W&M did not conduct this survey to see how we compared to other schools. It was an internal effort intended to help the task force and those working on this issue understand the nature and extent of the problem at W&M. No matter where our rates stand in relation to other institutions', it is clear that sexual misconduct happens too frequently at W&M. The only acceptable rate is zero. (back to top)

 

Why use the term "sexual misconduct" instead of calling it sexual assault?

Sexual assault is one specific form of sexual misconduct. This survey – and W&M's policies – cover a much broader array of inappropriate behaviors that are nonconsensual or unwanted. These behaviors could include remarks about physical appearance, persistent sexual advances, or stalking. They also could include threats of force to get someone to engage in sexual behavior such as nonconsensual or unwanted touching, sexual exploitation, sexual penetration, oral sex, anal sex or attempts to engage in these behaviors. These behaviors could be initiated by someone known or unknown, including someone with which you are in or have been in a relationship. (back to top)

 

How can you draw any meaningful conclusions from a survey that was completed by only a third of the student body?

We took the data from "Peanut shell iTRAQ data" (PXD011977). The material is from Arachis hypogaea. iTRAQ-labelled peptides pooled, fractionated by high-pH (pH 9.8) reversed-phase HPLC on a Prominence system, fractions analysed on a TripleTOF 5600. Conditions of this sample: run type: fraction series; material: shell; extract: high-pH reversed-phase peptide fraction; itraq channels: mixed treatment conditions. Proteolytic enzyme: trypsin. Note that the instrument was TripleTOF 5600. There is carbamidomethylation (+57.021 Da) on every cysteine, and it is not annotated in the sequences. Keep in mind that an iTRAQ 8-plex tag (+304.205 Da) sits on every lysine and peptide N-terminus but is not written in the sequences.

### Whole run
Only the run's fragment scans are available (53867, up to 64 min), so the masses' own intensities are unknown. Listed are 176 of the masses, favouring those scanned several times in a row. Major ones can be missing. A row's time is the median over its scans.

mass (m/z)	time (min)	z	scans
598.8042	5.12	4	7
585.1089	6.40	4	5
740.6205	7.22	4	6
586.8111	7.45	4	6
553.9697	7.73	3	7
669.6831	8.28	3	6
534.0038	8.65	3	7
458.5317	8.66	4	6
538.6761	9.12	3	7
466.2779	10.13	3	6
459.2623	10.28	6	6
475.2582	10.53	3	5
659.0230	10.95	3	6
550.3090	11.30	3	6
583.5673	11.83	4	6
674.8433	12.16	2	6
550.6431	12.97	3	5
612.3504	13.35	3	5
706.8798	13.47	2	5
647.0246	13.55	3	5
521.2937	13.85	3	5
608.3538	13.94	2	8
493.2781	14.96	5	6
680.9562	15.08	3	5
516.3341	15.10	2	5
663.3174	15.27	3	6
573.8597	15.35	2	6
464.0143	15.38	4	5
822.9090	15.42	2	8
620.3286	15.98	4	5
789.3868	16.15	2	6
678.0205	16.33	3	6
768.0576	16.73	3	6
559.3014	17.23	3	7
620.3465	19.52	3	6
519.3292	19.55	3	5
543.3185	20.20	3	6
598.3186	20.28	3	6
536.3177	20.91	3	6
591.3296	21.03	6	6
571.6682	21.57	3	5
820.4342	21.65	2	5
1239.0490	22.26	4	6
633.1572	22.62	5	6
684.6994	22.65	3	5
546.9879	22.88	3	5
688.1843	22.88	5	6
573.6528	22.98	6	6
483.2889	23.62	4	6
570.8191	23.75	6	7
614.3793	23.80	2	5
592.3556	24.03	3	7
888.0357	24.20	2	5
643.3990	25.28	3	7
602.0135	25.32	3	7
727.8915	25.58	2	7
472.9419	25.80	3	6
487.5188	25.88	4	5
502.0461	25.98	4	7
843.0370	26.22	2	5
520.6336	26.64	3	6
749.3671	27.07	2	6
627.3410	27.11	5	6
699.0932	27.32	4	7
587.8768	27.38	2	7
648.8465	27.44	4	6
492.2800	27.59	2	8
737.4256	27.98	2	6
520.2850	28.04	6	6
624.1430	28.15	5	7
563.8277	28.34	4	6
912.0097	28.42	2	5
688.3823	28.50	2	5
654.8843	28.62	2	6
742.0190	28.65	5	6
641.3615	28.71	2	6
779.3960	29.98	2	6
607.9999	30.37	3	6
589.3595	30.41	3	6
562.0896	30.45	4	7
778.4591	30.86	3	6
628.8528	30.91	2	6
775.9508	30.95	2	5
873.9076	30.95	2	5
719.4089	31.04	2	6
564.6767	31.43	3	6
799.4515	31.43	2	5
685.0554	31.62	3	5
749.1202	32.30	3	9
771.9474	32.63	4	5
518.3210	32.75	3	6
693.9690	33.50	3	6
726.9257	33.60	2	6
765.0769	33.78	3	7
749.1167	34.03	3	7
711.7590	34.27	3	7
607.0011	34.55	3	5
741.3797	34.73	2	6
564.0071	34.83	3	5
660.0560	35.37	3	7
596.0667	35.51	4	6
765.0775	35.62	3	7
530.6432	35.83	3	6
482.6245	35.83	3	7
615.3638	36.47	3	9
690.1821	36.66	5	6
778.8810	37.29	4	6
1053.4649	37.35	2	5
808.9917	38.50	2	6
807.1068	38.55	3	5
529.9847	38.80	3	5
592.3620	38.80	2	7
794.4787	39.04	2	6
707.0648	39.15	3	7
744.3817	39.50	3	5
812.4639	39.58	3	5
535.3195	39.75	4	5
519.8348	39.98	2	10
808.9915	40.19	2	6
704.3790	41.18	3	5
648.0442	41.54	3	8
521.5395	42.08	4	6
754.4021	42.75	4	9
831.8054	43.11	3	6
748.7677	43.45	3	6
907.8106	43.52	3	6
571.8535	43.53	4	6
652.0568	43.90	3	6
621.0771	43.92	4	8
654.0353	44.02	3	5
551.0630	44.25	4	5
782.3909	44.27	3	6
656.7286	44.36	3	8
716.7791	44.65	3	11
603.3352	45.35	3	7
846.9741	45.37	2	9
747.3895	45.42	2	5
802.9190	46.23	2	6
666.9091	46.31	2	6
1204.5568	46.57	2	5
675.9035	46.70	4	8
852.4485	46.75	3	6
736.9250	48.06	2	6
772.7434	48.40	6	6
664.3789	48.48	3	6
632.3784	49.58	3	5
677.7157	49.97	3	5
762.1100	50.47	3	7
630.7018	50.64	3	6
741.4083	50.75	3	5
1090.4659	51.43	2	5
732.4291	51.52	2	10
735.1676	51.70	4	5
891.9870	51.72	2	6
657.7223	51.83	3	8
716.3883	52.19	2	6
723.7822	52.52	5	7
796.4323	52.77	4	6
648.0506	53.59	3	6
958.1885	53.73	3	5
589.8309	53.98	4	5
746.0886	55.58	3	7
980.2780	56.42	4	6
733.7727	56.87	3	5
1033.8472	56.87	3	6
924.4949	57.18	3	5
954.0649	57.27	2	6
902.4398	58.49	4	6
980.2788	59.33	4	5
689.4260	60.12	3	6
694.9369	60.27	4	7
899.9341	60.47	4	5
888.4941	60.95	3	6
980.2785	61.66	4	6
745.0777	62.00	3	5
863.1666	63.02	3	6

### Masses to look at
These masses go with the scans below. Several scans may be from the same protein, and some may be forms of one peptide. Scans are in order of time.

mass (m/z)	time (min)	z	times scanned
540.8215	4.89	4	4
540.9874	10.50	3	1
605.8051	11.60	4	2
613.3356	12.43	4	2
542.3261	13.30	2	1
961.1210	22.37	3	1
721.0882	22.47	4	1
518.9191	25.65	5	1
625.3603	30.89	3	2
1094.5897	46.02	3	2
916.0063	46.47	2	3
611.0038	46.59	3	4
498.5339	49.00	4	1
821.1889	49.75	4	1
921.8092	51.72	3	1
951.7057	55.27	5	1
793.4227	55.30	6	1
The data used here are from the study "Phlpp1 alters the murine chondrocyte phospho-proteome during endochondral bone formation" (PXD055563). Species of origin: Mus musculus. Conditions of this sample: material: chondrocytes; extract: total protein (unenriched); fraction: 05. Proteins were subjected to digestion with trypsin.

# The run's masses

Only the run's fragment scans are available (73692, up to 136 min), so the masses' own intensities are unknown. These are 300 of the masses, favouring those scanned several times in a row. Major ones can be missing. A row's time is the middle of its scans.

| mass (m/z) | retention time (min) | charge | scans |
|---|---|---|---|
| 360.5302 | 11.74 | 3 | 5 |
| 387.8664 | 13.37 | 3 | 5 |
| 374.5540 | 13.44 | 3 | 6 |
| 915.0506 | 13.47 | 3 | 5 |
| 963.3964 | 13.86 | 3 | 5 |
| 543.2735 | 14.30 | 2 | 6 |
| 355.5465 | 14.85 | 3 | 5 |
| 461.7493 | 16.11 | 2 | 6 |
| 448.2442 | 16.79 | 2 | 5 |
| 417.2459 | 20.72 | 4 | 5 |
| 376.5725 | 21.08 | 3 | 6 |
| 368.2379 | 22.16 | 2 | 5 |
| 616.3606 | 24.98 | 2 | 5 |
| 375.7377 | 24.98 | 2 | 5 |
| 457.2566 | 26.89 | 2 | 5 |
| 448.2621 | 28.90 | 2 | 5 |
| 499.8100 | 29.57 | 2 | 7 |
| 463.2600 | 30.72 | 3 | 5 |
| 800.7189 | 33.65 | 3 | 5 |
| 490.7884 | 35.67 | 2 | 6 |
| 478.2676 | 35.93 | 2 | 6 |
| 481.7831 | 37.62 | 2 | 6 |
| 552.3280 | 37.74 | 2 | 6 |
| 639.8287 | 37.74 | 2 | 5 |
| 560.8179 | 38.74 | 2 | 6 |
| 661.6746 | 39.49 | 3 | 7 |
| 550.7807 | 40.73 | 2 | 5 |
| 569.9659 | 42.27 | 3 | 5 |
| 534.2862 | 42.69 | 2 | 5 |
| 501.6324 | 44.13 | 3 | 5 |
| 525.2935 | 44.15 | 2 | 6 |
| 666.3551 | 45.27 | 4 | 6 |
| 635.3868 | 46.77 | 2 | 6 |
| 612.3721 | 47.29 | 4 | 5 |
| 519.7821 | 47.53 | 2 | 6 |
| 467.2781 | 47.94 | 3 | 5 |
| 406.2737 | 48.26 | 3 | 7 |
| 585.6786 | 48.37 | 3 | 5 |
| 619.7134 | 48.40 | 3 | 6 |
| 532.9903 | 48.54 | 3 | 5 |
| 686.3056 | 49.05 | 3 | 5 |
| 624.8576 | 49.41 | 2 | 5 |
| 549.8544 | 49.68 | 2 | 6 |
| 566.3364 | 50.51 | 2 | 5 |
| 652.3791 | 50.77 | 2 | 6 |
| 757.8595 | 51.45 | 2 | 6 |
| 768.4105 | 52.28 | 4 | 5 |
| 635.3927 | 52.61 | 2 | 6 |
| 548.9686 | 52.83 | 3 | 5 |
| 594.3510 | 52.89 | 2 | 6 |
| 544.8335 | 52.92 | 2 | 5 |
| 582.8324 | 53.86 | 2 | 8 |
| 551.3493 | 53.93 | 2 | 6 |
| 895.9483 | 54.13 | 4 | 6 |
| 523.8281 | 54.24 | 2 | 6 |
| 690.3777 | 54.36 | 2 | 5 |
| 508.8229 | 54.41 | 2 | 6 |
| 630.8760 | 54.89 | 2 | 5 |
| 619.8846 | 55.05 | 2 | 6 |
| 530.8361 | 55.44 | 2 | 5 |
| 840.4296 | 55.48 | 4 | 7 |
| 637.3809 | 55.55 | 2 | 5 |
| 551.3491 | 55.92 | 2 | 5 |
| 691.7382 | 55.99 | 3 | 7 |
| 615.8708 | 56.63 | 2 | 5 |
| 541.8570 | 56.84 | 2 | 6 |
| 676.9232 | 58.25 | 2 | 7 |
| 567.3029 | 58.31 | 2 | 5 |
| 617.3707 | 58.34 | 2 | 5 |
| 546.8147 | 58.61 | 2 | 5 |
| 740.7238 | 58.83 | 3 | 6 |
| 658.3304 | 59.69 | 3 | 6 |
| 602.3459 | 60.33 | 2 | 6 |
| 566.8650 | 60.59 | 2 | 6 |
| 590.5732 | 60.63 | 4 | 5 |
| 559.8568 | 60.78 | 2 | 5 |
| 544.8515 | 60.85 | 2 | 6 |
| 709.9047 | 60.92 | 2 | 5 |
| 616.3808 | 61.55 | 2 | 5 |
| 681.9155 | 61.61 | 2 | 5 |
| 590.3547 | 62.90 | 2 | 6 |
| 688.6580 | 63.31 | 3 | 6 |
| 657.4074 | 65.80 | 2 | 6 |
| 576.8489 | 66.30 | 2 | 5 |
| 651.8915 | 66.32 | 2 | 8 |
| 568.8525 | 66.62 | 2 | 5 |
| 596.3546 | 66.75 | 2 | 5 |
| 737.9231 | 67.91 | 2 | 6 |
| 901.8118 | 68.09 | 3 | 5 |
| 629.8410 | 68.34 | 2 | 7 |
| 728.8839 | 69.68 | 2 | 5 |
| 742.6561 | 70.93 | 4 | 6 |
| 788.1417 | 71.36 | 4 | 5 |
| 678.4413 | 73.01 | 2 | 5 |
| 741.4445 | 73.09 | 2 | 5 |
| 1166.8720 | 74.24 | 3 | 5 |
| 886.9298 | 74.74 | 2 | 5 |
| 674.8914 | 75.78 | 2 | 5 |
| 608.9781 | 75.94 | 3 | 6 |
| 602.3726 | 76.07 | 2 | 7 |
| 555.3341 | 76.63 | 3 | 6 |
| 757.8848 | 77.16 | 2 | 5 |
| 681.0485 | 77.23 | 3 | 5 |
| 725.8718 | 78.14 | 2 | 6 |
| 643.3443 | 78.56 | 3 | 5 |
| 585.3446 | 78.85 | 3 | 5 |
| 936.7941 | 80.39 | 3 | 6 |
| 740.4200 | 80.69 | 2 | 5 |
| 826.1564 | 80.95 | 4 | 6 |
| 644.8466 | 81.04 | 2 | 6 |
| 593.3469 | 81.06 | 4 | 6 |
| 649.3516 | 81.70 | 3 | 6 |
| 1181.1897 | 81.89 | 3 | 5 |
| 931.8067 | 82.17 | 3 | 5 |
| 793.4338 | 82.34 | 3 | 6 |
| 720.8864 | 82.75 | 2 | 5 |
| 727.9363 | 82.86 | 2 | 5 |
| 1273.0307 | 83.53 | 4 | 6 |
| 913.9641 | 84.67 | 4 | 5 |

On all demographic variables that we could test, the respondents mirrored the actual student population very well. This allows us to have even more confidence in the accuracy of the results.

30% is considered a good response for survey research in the social sciences. It is also a fairly typical response rate for student surveys at W&M. Even using the actual completion rate (which is lower – 22%), the response rate translates to a margin of error of less than 2 percentage points (+/-). (back to top)

 

What is the difference between physical sexual violence and non-physical sexual violence?

Both physical and non-physical sexual violence included incidences of penetration, kissing, groping, and touching.  The difference lies in the type of threat, coercion, or lack of consent used before the incidences occurred.